• by Creepy Crawler ( 680178 ) on Wednesday November 05, 2003 @10:37PM (#7403346)
    What's funny is this is the exact same problem time-slice managers on OS'es have. Either let one side stay for an extraordinate amount of time and take few hits on switching, or give little slices which takes a big hit on swapping?

    The best roads made are ones done by expert traffic engineers.. In the city I live near, there's 9 stop lights in a 3 lane (one way) road. The posted speed is 25MPH. However, if you go 22.5MPH, every one of them will be green,. Usualy there's an idiot or 2 that burns rubber out of one intersection, while I barely cruise up. By the time I hit the next stoplight, it's already changed.
  • Phrack did it first (Score:3, Interesting)

    by SexyKellyOsbourne ( 606860 ) on Wednesday November 05, 2003 @10:40PM (#7403369) Journal

    Before I ever read it on slashdot, my friends and I were hacking traffic lights thanks to phrack. It used to take me 25 minutes to get to work, but now it only takes 15 :P

    It also tells you how to get into the main traffic light control system, though you have to go through a bunch of backdoors into a VAX system. Imagine if Al-Qaeda managed to do that, though... []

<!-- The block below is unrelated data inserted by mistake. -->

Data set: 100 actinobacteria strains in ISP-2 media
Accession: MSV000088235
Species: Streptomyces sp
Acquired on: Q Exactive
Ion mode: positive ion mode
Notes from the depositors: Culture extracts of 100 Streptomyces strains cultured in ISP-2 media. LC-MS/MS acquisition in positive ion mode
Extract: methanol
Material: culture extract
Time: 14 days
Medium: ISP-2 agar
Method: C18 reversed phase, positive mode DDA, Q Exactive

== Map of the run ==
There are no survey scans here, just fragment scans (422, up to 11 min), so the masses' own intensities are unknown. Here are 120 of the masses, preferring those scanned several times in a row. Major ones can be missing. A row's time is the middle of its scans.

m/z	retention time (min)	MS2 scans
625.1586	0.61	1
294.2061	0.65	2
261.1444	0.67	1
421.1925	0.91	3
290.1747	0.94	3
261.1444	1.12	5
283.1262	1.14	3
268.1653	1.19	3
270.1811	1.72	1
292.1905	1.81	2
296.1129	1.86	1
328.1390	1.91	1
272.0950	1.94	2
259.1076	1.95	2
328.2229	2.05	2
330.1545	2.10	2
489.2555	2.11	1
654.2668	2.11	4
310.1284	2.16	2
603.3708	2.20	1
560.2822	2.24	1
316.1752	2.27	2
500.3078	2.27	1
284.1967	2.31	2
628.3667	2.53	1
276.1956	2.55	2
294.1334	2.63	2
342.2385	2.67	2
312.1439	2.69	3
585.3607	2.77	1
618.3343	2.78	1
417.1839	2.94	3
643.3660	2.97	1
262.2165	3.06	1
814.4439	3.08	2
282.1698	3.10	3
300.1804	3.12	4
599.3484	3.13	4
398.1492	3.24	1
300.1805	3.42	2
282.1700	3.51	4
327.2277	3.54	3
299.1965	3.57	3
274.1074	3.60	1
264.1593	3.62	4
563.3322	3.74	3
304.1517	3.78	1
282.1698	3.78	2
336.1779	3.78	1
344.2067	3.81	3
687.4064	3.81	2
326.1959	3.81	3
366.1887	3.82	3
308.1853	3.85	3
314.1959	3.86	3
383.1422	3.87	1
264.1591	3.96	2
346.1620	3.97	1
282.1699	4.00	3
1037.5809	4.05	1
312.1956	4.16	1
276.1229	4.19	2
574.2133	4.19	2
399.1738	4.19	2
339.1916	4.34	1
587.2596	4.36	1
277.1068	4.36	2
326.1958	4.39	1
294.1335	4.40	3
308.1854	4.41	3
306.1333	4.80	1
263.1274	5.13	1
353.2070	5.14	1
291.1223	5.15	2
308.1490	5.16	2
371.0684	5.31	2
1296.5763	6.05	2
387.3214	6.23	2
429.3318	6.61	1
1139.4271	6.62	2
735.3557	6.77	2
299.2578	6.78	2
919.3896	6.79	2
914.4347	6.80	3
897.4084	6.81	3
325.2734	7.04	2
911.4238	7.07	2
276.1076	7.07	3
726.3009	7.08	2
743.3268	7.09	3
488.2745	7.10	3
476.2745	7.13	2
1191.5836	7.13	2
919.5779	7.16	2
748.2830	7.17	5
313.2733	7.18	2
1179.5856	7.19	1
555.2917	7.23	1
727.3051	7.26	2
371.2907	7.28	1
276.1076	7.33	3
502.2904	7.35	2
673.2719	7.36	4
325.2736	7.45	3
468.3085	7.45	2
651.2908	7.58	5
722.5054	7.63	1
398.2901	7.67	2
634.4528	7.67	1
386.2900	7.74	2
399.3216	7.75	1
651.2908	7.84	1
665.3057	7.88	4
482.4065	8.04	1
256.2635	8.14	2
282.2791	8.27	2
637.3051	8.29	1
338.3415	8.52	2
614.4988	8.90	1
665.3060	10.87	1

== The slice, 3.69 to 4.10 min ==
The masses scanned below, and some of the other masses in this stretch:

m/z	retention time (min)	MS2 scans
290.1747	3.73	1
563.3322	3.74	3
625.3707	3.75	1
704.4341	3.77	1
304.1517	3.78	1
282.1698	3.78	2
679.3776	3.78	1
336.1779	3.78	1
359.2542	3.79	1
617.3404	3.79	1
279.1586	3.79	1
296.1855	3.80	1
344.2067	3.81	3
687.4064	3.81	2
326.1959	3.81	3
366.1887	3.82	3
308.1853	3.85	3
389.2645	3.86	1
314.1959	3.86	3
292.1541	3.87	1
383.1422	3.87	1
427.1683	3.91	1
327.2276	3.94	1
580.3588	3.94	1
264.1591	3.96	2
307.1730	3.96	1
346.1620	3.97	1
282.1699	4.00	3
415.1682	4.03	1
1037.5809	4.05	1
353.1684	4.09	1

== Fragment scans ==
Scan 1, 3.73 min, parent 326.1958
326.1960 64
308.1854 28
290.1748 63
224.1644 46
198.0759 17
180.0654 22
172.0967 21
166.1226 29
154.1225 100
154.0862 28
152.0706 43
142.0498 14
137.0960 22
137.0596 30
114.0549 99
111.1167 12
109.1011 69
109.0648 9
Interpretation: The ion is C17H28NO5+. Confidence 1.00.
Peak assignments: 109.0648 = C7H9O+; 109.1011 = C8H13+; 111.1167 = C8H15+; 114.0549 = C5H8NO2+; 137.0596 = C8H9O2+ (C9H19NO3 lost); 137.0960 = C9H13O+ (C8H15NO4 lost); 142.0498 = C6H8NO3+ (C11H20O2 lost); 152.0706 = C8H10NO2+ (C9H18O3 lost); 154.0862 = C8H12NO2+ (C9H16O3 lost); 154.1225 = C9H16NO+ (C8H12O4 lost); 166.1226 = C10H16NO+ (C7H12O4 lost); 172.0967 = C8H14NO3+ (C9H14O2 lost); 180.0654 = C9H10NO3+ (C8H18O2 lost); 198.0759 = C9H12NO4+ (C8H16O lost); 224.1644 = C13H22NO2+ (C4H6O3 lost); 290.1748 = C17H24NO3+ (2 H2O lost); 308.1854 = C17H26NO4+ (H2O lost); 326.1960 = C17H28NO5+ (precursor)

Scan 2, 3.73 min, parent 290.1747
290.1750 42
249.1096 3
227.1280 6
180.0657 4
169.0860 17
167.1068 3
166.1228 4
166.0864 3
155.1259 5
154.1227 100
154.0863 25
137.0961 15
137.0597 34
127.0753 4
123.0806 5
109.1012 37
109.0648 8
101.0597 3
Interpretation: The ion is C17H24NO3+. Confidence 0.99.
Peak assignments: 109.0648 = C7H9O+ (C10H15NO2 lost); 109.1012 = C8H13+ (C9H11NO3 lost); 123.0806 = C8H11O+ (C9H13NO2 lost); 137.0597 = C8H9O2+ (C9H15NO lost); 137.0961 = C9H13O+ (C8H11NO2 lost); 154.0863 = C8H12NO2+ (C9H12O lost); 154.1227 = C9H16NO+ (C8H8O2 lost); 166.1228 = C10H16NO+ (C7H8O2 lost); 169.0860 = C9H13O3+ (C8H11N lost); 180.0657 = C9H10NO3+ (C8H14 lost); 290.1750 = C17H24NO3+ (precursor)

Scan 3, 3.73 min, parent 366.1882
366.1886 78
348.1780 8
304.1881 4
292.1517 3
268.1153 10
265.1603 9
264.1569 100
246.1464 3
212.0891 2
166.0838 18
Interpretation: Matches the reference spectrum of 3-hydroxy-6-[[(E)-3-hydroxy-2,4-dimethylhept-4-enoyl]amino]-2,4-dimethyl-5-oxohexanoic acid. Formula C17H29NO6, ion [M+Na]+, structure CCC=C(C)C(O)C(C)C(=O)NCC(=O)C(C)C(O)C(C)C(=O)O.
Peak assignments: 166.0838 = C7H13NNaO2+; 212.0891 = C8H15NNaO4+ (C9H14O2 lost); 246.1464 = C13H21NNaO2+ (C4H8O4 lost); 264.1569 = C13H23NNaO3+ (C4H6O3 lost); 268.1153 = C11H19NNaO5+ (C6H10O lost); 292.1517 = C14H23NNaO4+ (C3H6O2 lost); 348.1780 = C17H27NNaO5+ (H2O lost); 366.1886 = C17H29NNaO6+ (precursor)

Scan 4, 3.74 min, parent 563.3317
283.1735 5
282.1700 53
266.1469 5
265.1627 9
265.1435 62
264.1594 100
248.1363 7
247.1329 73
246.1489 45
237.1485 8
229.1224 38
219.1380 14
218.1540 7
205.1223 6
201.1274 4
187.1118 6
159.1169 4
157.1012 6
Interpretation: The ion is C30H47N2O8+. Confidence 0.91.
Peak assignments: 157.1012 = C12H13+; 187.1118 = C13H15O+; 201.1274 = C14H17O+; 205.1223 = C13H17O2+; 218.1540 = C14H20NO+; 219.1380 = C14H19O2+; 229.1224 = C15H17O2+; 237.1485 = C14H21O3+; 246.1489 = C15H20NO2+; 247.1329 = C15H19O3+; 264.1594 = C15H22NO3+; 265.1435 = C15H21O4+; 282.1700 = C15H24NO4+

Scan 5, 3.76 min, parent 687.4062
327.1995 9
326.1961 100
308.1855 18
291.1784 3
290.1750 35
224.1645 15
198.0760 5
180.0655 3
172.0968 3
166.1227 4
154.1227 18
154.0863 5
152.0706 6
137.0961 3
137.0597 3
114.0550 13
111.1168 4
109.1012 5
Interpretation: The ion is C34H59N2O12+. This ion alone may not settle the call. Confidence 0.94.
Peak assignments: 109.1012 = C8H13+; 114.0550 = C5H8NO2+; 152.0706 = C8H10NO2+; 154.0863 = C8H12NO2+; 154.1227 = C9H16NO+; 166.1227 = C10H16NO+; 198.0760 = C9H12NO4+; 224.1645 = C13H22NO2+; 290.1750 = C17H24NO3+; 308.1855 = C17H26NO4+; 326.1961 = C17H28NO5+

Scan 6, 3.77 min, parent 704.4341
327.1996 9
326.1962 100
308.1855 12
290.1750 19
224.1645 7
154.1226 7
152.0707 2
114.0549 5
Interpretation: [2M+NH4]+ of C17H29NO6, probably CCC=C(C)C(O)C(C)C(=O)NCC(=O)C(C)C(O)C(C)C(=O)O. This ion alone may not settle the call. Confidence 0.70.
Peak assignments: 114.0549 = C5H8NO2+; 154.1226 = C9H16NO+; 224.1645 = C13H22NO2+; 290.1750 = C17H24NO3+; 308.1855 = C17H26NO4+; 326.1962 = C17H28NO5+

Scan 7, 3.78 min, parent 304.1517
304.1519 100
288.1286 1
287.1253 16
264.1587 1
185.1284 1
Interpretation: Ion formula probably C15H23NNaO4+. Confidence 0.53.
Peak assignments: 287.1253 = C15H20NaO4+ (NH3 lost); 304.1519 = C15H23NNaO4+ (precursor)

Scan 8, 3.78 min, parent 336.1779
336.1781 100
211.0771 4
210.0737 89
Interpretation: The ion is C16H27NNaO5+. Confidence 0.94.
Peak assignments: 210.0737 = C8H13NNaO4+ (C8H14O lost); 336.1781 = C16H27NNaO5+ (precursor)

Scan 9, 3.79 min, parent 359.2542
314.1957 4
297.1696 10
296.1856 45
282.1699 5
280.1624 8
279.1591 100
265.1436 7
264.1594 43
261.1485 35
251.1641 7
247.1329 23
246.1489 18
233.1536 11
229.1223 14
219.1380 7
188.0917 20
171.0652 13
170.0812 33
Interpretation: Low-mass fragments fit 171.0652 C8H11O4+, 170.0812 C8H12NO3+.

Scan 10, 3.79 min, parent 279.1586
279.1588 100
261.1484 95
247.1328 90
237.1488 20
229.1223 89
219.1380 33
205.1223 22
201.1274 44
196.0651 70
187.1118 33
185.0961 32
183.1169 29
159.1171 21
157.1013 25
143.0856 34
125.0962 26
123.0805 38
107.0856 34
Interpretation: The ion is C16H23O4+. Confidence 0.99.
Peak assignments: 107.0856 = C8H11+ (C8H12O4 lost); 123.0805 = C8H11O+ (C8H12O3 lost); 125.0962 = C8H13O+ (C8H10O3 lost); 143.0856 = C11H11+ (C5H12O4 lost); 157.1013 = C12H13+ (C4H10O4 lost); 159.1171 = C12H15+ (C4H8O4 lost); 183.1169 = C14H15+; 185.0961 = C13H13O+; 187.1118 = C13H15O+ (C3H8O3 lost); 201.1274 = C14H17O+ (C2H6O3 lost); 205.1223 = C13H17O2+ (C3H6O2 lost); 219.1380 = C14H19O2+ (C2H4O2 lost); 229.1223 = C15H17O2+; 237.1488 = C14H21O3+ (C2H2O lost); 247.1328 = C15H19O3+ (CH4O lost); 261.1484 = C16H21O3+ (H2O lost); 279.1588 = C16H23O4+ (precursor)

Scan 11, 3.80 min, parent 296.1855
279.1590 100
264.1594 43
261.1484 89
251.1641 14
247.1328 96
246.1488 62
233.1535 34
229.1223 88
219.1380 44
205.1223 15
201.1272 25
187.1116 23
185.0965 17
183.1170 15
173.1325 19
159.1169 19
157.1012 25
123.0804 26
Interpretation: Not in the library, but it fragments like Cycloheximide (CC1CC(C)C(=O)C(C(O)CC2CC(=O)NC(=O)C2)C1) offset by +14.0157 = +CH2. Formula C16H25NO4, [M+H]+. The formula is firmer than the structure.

• by C. Alan ( 623148 ) on Wednesday November 05, 2003 @10:51PM (#7403443)

    As the article states, most cities and counties use the Opticon system by 3M. This system has two components, an encoded flash reciever, and a radio reciever. In order to pre-empt the light, you had to have a valid encoded flasher, and the encoded radio signal. There is no nation-wide standard for the pre-emting devices, so each locality sets up its own code. Good luck trying to us one of these black boxes to trip signals, it won't work 99.99% of the time.

    I worked on the traffic signal system in a central california town, and we had 3 different codes: 1 for fire/police, 1 for ambulances, and one for maintenance work. Each time a signal was pre-empted, it was logged at the signal control center downtown. I worked with a guy who had a maintenance encoded flasher on his truck. It was kinda fun cruising through town, never hitting a green, but we didn't do it very often.